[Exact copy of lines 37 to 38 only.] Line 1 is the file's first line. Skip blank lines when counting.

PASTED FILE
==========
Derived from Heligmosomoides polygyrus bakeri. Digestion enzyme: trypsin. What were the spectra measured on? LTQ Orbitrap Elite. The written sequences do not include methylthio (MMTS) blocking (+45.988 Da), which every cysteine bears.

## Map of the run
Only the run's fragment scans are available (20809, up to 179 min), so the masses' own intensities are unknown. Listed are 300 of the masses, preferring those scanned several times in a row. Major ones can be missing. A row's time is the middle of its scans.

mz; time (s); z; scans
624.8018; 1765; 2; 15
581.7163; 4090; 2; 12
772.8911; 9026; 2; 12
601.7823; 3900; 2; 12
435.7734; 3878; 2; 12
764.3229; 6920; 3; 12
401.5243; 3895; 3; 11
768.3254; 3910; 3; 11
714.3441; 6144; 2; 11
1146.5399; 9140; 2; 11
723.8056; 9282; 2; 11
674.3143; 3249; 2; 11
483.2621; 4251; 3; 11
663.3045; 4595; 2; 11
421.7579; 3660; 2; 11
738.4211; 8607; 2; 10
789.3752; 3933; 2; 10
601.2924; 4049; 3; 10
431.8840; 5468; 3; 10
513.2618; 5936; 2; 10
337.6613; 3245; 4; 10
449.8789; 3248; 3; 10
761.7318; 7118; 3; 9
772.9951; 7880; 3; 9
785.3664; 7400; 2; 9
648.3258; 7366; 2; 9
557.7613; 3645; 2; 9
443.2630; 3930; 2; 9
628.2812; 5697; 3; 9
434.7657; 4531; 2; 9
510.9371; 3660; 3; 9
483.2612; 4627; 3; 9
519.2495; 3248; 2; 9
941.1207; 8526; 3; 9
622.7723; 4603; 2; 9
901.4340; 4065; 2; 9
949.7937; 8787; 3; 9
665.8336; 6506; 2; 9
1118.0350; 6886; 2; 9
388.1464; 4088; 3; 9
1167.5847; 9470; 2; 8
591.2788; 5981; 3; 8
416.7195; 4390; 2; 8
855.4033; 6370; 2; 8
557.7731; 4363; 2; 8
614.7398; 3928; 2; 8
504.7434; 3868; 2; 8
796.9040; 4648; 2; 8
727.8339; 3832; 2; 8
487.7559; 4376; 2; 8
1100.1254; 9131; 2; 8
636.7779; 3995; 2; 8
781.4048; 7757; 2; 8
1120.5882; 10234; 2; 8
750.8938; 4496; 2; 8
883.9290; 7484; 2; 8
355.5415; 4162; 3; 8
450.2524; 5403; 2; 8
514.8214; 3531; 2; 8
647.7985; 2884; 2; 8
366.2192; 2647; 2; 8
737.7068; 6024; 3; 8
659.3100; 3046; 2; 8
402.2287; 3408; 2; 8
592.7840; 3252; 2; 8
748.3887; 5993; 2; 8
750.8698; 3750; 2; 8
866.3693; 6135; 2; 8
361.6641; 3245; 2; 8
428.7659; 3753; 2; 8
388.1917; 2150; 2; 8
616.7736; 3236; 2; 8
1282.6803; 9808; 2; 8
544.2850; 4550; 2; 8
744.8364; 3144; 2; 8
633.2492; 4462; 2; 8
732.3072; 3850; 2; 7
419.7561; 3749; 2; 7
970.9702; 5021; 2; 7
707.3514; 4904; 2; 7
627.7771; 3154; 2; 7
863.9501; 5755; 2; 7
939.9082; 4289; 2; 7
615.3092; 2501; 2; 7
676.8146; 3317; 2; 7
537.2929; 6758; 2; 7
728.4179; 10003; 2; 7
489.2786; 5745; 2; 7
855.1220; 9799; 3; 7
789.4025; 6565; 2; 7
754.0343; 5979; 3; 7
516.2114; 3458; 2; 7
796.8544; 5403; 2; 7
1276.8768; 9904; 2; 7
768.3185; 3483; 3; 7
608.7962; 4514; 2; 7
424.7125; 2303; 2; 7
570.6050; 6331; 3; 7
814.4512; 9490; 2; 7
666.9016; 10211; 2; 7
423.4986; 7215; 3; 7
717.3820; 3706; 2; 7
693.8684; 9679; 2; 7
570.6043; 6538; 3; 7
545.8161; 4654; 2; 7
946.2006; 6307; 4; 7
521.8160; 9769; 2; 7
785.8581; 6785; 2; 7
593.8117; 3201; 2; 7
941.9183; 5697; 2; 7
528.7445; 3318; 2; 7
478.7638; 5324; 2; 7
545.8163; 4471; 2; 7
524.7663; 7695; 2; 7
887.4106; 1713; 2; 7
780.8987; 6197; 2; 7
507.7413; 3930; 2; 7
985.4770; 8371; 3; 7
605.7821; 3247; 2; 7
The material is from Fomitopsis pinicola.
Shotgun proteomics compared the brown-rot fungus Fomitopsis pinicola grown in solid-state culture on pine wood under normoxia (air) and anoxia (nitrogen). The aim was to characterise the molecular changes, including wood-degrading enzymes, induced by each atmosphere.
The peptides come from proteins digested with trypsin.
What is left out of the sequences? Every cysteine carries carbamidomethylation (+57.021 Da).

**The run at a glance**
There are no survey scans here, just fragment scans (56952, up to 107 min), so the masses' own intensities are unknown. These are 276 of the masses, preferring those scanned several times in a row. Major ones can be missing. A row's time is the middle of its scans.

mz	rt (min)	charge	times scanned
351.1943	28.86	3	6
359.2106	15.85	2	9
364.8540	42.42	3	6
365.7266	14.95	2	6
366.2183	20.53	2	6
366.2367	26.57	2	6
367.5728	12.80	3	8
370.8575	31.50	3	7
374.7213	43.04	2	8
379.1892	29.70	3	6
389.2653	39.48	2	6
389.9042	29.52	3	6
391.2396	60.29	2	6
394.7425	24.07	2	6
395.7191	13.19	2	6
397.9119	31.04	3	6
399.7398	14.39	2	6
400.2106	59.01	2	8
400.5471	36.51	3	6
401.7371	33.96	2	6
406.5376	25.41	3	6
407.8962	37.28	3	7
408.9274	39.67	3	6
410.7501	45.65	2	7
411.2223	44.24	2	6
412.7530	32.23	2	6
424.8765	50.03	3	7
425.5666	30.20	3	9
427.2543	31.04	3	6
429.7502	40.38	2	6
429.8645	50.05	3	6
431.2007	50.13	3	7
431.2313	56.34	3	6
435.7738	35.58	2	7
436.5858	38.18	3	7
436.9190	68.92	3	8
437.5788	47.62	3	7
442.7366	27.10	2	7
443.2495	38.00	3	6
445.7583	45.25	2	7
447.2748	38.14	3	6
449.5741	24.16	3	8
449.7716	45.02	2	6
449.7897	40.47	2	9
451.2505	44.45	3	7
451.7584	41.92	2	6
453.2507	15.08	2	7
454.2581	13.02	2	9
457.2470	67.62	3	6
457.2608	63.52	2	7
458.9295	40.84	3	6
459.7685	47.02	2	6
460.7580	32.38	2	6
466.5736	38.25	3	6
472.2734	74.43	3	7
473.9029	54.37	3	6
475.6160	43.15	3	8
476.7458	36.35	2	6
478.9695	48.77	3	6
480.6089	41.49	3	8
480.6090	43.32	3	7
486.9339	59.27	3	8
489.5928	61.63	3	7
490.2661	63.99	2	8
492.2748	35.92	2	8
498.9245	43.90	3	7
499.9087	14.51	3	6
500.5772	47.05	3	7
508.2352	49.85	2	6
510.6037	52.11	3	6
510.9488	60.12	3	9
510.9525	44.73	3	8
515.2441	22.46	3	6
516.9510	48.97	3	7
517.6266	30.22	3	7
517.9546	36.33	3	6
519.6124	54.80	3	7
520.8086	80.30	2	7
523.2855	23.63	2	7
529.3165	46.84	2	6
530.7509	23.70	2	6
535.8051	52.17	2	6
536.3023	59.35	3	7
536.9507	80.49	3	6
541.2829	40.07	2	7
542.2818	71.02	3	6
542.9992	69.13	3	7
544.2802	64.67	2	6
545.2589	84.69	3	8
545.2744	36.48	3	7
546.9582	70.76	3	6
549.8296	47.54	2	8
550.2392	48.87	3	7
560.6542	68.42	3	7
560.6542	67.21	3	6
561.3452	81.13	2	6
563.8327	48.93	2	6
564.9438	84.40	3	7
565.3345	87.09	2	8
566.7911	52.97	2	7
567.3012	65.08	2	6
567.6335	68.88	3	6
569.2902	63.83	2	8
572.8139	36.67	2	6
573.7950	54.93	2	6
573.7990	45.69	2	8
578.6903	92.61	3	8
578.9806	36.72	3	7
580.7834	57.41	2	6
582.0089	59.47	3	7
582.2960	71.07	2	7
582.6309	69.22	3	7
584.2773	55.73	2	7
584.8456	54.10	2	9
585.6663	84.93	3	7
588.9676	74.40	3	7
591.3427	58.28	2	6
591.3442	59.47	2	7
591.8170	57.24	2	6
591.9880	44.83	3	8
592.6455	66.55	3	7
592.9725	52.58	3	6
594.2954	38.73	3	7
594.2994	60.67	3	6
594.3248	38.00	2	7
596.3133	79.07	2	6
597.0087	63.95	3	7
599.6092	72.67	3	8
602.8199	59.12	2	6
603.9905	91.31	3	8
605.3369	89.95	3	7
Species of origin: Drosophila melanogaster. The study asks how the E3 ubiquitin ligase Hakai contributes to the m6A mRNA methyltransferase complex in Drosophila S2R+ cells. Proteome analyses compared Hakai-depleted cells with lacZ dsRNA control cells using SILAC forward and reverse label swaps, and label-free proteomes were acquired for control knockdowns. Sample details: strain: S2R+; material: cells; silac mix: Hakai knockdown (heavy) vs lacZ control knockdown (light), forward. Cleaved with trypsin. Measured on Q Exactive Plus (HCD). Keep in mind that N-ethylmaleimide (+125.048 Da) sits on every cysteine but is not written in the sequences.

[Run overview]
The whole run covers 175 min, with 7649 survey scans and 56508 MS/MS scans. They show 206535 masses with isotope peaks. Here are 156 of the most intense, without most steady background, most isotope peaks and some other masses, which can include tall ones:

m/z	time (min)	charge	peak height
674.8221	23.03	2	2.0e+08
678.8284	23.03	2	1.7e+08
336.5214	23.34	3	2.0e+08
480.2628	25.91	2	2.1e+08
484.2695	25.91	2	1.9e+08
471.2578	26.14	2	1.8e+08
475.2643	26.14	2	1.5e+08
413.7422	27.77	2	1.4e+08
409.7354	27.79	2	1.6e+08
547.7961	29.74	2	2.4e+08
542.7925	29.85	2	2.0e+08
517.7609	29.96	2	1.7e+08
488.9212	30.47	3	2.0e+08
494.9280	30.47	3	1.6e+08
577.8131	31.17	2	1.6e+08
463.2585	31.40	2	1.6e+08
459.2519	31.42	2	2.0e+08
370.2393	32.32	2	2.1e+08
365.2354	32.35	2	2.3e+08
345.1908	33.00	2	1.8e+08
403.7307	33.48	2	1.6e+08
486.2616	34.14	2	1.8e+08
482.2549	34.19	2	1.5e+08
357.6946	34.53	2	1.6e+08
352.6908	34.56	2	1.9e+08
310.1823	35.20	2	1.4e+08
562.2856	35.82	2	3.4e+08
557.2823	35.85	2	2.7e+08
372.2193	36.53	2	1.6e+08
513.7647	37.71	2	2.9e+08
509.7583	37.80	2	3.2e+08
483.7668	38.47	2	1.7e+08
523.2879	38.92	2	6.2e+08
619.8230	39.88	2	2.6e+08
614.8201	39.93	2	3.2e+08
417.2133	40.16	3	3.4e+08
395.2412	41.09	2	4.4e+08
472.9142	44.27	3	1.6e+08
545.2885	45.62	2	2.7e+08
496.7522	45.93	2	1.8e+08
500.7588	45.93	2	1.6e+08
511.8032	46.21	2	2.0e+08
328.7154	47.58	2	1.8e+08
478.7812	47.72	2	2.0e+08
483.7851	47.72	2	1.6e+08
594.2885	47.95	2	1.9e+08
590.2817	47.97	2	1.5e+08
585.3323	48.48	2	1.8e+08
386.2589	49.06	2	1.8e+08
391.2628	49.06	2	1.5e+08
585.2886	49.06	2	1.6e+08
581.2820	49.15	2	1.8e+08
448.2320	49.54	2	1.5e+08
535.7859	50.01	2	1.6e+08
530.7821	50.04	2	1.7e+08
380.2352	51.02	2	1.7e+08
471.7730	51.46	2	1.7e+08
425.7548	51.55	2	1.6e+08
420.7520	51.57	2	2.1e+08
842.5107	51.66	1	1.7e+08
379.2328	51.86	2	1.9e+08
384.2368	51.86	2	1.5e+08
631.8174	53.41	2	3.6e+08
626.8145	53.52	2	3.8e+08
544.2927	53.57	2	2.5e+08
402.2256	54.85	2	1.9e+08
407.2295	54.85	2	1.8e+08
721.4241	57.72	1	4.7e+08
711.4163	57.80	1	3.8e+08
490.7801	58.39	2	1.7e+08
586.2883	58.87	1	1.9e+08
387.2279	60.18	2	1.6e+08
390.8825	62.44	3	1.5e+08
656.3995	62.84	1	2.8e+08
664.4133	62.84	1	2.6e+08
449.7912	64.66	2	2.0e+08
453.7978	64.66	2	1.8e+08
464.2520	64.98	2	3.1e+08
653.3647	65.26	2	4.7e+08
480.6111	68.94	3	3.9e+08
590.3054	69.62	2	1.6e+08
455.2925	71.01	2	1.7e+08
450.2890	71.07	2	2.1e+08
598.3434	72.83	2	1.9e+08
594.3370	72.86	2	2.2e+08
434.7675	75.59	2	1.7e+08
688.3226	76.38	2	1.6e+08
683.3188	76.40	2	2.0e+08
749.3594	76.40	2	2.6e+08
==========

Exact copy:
519.2495; 3248; 2; 9
941.1207; 8526; 3; 9